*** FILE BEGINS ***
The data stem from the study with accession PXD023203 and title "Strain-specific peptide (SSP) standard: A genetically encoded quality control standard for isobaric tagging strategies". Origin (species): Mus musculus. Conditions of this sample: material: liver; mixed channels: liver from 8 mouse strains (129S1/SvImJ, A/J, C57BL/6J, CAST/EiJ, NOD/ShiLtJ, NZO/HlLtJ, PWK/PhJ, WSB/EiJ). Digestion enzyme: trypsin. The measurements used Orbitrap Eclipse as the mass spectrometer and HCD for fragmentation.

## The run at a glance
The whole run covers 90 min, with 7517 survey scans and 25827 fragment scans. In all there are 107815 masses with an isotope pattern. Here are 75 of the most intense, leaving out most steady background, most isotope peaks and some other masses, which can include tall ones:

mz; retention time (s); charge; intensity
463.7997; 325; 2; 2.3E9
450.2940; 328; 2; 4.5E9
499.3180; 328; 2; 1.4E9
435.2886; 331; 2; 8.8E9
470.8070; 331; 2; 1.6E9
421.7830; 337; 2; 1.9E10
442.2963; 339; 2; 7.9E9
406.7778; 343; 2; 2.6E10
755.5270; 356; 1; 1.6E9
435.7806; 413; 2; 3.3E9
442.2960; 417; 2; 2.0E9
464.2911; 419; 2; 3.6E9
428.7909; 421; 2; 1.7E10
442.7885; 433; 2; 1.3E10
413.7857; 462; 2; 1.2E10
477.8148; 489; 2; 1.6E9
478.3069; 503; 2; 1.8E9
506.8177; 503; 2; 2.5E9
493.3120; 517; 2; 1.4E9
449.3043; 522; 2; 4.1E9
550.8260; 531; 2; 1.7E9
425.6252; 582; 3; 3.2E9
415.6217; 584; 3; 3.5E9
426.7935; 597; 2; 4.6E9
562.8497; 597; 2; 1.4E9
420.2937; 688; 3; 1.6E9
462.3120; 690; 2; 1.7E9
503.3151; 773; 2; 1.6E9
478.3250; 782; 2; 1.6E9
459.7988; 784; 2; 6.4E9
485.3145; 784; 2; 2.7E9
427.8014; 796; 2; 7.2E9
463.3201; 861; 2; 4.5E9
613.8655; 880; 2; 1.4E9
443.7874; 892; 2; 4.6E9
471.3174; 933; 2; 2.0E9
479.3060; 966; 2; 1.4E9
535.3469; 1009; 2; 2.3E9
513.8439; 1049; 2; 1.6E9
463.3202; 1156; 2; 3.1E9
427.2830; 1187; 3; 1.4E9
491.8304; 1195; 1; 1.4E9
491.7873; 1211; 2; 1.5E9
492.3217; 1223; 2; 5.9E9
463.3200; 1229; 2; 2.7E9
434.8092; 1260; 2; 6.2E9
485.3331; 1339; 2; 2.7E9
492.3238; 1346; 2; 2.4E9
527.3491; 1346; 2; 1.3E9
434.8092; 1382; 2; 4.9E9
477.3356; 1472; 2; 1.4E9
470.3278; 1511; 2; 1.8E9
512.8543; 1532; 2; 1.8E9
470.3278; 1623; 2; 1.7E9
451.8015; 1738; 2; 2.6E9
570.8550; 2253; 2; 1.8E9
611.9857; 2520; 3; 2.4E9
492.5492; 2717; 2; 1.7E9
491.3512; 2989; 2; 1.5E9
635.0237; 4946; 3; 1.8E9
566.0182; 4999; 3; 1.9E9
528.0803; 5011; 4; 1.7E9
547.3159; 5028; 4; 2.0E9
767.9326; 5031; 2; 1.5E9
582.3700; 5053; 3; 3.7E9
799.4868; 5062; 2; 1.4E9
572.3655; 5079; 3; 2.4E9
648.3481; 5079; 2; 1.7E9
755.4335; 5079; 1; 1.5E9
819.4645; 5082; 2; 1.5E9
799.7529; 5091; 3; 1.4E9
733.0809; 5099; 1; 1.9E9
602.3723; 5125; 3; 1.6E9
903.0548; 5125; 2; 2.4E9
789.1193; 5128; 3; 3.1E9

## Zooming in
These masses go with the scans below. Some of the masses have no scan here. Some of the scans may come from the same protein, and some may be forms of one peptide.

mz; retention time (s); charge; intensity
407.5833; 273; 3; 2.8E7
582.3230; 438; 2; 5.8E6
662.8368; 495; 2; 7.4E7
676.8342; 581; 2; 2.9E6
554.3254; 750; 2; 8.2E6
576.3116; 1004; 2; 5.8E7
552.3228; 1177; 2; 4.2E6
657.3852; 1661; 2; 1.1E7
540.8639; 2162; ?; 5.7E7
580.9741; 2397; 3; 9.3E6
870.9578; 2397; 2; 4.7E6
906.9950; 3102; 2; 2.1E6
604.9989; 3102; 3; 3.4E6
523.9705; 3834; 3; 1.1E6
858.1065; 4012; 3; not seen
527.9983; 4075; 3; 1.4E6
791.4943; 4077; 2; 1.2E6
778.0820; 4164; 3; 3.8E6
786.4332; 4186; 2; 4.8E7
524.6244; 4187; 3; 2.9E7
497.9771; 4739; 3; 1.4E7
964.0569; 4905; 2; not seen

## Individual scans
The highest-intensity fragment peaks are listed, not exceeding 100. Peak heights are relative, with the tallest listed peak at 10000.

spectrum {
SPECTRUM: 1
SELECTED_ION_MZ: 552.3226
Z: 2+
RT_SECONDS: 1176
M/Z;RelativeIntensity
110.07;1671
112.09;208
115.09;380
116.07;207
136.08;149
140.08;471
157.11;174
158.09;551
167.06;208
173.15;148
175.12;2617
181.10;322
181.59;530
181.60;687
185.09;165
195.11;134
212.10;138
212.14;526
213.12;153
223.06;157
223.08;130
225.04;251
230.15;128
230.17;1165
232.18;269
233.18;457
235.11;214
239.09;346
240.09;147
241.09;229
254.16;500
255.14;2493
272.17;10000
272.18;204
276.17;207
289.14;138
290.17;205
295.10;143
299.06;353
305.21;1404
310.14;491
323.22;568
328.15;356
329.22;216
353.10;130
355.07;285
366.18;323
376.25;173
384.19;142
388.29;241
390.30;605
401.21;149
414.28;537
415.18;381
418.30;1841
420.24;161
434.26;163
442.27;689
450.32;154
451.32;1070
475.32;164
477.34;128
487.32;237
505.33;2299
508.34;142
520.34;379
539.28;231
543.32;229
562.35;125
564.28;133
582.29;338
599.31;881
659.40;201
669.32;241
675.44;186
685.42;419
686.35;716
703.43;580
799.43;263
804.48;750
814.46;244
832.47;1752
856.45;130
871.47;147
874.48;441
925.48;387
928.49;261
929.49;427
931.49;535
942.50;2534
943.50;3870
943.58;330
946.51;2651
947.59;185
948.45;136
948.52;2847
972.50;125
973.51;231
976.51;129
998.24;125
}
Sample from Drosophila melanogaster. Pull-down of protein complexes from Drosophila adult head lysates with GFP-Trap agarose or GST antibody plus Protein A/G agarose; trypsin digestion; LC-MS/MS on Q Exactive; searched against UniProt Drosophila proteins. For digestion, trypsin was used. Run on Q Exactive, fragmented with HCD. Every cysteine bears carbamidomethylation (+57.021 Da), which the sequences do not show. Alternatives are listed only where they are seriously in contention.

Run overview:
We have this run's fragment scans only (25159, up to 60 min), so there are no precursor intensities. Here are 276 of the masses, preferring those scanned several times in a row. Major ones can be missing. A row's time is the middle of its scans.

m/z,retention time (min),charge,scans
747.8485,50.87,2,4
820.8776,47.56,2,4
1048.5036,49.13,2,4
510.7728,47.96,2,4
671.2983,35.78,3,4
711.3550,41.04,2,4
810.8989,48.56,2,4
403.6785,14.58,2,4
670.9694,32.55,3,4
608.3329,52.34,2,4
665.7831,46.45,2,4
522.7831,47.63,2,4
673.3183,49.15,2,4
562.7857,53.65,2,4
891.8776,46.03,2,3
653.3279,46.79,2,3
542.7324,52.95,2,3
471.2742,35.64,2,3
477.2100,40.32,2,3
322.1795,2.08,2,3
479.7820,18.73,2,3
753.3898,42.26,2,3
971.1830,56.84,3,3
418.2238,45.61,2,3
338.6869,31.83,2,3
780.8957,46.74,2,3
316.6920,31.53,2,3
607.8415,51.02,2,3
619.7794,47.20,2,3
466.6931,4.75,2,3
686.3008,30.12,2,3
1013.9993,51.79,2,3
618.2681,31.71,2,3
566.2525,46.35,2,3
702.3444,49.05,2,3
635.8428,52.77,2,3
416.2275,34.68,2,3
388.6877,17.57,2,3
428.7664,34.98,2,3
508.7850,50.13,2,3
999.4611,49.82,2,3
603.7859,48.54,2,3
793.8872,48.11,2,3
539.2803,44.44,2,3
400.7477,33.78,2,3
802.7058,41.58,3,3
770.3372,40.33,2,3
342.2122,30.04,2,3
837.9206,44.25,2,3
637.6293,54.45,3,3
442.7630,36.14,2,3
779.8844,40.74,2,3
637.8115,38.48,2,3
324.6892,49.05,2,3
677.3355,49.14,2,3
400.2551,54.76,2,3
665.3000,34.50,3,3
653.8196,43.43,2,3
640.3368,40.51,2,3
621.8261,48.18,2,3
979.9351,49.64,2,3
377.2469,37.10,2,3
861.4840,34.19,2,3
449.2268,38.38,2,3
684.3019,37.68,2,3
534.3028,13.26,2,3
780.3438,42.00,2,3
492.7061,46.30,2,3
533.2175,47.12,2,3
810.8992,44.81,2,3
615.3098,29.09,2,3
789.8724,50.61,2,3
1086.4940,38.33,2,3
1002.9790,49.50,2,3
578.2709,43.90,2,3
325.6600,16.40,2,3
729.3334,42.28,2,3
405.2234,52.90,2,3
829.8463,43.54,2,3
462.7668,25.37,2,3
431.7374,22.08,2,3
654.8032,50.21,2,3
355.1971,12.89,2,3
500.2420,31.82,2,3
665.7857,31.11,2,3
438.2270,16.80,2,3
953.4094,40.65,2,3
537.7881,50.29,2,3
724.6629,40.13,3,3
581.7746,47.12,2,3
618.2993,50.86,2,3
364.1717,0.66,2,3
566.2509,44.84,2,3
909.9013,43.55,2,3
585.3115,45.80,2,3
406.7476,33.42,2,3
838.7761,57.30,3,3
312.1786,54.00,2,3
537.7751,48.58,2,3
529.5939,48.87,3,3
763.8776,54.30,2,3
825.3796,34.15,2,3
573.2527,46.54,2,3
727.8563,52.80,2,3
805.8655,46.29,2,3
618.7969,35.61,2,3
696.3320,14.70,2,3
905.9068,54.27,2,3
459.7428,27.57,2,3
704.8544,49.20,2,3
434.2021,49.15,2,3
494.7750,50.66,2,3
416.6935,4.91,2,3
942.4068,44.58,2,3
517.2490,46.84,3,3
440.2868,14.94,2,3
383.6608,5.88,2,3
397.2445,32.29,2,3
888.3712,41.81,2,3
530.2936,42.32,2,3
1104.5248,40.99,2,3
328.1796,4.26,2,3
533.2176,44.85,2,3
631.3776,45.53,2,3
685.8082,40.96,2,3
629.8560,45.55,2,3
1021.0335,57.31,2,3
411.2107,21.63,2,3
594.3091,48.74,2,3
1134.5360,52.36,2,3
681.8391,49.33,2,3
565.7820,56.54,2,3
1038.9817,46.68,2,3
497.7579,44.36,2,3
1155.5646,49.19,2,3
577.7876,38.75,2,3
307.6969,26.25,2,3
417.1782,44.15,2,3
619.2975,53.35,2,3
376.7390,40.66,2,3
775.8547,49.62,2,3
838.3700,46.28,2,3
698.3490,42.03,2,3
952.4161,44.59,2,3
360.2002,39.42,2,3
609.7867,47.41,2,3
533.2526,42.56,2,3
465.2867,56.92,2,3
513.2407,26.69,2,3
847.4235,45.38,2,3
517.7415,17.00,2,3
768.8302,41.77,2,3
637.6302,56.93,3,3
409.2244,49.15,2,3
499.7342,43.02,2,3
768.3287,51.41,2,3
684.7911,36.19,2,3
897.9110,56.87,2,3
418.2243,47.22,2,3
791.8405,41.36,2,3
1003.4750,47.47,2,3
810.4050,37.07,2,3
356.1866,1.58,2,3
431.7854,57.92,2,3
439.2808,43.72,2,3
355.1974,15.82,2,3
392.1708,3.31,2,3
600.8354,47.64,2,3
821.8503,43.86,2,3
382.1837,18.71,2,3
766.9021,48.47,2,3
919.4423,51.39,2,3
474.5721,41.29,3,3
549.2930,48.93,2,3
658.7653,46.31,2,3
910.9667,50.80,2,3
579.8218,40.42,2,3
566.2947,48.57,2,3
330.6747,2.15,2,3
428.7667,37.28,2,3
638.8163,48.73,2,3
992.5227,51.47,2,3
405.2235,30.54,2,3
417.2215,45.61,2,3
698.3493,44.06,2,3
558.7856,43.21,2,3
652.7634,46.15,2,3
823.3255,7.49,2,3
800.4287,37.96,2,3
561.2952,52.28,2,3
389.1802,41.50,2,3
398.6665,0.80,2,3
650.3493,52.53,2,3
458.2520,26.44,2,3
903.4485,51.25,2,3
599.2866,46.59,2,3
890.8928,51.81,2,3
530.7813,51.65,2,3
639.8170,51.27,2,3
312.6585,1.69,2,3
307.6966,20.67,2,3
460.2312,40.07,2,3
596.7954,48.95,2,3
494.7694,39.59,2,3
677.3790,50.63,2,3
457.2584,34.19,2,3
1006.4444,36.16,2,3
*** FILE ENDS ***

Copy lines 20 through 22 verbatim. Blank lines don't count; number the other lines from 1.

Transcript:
477.8148; 489; 2; 1.6E9
478.3069; 503; 2; 1.8E9
506.8177; 503; 2; 2.5E9